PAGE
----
OfS threatens action against institutions switching offers to deal with admissions disruption
The universities minister has warned institutions against changing offers to applicants after the cancellation of A-level exams due to the coronavirus, as the Department for Education says the practice risks “destabilising” the UK higher education system.
Institutions that do change offers have also been threatened with action by sector regulator the Office for Students (OfS).
Universities Minister Michelle Donelan told universities on 23 March that there needs to be a two-week pause in the practice while her department works with the sector on changes to this year’s admissions process.
Education secretary Gavin Williamson cancelled all exams on 18 March, leaving A Level students and universities in the dark about how recruitment for September would operate. As a result, several universities have begun to hand out unconditional offers to students, sparking a warning this could lead to “bankruptcy” for less popular institutions, as our HE service reported.
“As universities seek to secure attendance for the next academic year, I would ask them to refrain from changing existing offers to unconditional offers as it risks destabilising the entire admissions systems,” said Donelan.
The Department for Education said it believed the practice could increase financial uncertainly for institutions.
Office for Students chief executive Nicola Dandridge said, “It would be quite wrong for any university or college to respond to the coronavirus crisis by making unconditional offers that may undermine the sustainability of the university system and increase the financial pressure on other providers. So, I want to make it very clear to any university or college—and its leaders and governors—that if any university or college adjusts any offer to students, or make any unconditional offers, during this two week moratorium we will use any powers available to us to prevent such offer making on the grounds that it is damaging to students and not in their interests.”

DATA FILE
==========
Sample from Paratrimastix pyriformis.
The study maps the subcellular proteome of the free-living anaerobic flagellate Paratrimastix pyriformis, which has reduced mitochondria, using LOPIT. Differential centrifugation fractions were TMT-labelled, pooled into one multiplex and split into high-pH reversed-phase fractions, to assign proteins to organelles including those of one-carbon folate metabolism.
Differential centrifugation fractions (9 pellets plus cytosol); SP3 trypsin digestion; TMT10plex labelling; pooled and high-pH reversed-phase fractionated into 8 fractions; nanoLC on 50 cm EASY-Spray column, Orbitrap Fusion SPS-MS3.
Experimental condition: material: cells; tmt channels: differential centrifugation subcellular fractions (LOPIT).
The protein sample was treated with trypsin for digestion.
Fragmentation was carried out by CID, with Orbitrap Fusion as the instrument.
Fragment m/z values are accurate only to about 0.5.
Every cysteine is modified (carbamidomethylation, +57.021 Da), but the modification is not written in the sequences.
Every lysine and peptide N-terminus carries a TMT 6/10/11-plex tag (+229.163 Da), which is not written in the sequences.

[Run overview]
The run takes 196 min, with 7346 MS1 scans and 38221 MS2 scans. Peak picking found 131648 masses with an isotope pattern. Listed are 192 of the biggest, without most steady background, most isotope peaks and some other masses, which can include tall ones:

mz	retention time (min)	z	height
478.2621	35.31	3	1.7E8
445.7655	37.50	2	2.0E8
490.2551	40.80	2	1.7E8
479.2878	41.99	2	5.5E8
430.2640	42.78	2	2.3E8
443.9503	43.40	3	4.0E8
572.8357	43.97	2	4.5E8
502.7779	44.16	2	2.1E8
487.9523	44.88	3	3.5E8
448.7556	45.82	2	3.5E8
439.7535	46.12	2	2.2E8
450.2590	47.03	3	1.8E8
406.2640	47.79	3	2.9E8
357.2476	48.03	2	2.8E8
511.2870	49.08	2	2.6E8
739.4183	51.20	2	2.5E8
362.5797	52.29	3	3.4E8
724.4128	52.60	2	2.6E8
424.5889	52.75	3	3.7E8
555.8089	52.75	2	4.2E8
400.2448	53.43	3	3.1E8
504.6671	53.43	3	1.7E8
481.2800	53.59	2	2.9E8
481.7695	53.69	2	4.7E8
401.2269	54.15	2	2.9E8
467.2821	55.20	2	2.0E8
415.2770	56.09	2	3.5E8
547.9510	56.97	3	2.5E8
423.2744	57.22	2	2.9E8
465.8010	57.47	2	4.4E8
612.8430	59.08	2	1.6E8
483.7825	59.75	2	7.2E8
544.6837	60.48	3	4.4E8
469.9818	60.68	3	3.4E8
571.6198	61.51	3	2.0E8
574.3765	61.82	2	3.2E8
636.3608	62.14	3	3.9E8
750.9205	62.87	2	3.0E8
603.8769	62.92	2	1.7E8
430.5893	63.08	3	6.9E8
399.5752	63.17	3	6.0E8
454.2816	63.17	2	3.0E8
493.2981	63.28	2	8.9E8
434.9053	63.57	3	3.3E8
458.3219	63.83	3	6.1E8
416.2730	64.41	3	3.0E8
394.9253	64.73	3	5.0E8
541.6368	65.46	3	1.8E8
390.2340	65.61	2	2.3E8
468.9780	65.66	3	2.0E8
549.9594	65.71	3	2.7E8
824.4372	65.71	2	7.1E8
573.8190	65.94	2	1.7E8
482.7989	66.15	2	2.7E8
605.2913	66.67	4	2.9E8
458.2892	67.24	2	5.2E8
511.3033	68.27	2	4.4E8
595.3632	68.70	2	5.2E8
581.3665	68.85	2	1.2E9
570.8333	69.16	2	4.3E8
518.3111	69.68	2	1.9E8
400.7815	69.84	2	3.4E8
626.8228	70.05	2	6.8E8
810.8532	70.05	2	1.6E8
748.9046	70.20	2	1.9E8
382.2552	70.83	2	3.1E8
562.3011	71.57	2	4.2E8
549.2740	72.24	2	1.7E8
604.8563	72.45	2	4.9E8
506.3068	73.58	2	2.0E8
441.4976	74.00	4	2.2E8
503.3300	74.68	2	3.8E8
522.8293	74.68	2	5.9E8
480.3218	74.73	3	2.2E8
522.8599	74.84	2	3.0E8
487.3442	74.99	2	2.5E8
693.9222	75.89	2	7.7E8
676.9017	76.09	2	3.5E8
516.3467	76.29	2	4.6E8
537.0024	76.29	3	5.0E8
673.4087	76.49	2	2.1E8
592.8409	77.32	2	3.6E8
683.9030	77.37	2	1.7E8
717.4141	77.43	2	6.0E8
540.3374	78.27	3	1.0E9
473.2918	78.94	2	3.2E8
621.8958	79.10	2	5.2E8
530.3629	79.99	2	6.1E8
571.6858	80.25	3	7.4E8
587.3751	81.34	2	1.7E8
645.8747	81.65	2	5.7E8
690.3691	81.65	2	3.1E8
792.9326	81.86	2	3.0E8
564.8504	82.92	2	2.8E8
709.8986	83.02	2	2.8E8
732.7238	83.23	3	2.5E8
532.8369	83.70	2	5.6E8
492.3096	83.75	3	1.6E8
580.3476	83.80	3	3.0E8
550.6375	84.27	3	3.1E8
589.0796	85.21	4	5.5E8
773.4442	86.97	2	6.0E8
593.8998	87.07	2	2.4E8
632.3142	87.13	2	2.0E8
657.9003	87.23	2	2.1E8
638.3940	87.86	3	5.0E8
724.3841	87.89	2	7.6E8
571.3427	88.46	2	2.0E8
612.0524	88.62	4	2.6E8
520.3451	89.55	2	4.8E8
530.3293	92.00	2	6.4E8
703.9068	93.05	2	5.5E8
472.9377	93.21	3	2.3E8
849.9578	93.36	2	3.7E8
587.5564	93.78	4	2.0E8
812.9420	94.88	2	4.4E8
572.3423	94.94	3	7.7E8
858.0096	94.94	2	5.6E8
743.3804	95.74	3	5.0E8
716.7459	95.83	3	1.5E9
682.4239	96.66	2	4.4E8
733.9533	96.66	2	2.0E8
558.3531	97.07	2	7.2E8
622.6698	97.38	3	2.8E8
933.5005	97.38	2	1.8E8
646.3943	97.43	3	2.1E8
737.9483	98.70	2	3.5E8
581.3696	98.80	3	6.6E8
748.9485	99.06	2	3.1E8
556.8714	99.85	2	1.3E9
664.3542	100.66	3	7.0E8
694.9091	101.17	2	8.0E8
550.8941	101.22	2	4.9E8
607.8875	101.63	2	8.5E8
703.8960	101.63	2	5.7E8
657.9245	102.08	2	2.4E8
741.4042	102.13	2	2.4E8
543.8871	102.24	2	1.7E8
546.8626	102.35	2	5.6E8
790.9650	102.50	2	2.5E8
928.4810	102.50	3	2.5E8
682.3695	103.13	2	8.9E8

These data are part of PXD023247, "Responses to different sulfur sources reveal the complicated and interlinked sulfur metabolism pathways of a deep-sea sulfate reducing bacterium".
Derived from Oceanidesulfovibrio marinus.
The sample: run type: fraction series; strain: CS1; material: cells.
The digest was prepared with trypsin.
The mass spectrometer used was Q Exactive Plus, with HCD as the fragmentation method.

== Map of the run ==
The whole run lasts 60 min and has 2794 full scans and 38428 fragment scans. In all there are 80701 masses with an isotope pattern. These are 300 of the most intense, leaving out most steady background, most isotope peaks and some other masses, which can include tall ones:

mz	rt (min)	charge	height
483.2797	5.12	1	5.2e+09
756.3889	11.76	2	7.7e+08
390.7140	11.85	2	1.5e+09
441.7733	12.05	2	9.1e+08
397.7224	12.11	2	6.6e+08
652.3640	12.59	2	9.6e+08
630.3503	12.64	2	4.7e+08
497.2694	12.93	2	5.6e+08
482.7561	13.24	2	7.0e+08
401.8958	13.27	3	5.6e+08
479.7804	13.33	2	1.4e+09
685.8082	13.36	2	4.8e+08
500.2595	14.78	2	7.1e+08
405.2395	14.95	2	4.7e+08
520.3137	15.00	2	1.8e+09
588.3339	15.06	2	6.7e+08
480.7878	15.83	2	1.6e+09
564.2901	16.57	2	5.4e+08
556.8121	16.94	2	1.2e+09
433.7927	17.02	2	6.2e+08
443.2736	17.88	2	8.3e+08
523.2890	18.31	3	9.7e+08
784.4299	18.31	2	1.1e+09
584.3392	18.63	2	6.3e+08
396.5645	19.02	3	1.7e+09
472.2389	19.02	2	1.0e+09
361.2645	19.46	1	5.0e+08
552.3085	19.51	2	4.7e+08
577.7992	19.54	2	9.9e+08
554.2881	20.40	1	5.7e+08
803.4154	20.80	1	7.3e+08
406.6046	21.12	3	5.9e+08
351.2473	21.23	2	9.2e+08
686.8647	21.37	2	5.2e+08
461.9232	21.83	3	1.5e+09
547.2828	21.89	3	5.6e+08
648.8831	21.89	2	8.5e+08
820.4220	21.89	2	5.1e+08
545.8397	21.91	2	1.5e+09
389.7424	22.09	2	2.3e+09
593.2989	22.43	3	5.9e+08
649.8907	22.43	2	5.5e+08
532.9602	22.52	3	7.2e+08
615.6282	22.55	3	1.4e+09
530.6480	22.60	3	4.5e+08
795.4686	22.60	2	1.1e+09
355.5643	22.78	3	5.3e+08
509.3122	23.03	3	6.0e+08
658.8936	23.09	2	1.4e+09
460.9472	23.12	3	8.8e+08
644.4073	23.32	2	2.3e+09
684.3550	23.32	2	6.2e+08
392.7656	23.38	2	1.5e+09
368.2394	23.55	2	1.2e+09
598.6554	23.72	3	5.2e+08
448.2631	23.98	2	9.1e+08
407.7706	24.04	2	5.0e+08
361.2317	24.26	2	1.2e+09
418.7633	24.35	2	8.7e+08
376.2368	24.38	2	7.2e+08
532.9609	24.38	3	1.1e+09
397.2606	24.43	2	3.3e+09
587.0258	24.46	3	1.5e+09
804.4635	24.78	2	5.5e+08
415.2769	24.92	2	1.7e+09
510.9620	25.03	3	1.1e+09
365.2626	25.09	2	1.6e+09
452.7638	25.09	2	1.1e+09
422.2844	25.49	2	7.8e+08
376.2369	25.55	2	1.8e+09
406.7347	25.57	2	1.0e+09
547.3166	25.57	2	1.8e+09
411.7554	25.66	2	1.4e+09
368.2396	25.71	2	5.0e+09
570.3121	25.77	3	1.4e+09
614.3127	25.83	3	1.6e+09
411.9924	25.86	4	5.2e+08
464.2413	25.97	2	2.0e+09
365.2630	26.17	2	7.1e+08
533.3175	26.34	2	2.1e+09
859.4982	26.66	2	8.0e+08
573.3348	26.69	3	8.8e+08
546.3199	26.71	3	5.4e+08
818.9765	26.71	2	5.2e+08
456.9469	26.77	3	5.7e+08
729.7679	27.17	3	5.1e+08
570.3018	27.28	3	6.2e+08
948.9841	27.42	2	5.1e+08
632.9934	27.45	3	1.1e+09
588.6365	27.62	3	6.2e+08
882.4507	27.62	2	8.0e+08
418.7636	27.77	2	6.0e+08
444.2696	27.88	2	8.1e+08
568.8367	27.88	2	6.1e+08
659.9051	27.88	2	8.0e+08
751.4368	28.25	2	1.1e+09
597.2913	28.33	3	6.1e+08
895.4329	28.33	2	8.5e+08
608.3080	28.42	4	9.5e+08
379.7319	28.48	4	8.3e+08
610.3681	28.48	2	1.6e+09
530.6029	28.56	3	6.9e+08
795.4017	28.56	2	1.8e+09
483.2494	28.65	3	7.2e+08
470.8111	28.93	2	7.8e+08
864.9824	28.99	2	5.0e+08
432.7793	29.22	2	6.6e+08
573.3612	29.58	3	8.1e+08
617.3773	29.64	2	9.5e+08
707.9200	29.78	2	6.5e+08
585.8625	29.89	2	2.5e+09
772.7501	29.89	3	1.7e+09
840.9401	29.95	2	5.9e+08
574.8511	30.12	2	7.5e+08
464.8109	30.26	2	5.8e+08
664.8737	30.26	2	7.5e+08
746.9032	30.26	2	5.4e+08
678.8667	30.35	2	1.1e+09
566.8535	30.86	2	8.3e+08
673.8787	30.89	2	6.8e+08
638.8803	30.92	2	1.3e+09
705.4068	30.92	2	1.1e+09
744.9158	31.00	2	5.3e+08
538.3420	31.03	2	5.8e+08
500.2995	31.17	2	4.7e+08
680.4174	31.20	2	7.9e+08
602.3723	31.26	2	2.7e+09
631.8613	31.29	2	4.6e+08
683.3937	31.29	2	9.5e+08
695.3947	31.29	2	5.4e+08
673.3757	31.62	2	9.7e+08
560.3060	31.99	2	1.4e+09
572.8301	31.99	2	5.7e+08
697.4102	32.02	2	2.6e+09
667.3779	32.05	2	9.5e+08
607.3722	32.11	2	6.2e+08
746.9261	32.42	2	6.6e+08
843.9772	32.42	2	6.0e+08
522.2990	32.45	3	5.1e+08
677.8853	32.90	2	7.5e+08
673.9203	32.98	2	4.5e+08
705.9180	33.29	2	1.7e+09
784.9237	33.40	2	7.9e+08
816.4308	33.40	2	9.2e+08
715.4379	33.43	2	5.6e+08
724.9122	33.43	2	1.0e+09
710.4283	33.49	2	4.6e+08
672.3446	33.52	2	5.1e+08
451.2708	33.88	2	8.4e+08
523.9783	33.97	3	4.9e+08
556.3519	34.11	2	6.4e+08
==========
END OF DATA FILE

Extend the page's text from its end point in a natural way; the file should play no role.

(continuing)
Vice chancellors’ group Universities UK has also backed the call, with its chief executive Alistair Jarvis saying institutions would “respond positively to ensure that no student feels rushed into a decision at what is already a difficult time”.
Meanwhile, admissions service Ucas has extended the deadline by which students must make decisions on university offers. Usually, most students have until early May to respond to their offers, but this will be extended by two weeks.
“Universities and colleges will also have additional time to assess applications and adjust their processes in these unprecedented times,” said Ucas chief executive, Clare Marchant.
“We will email students this week with information on their new May decision deadline, and ensure they understand they have additional time over the coming weeks to make their decisions,” she added.
UPDATED 24/3—This story was updated with information from Ucas.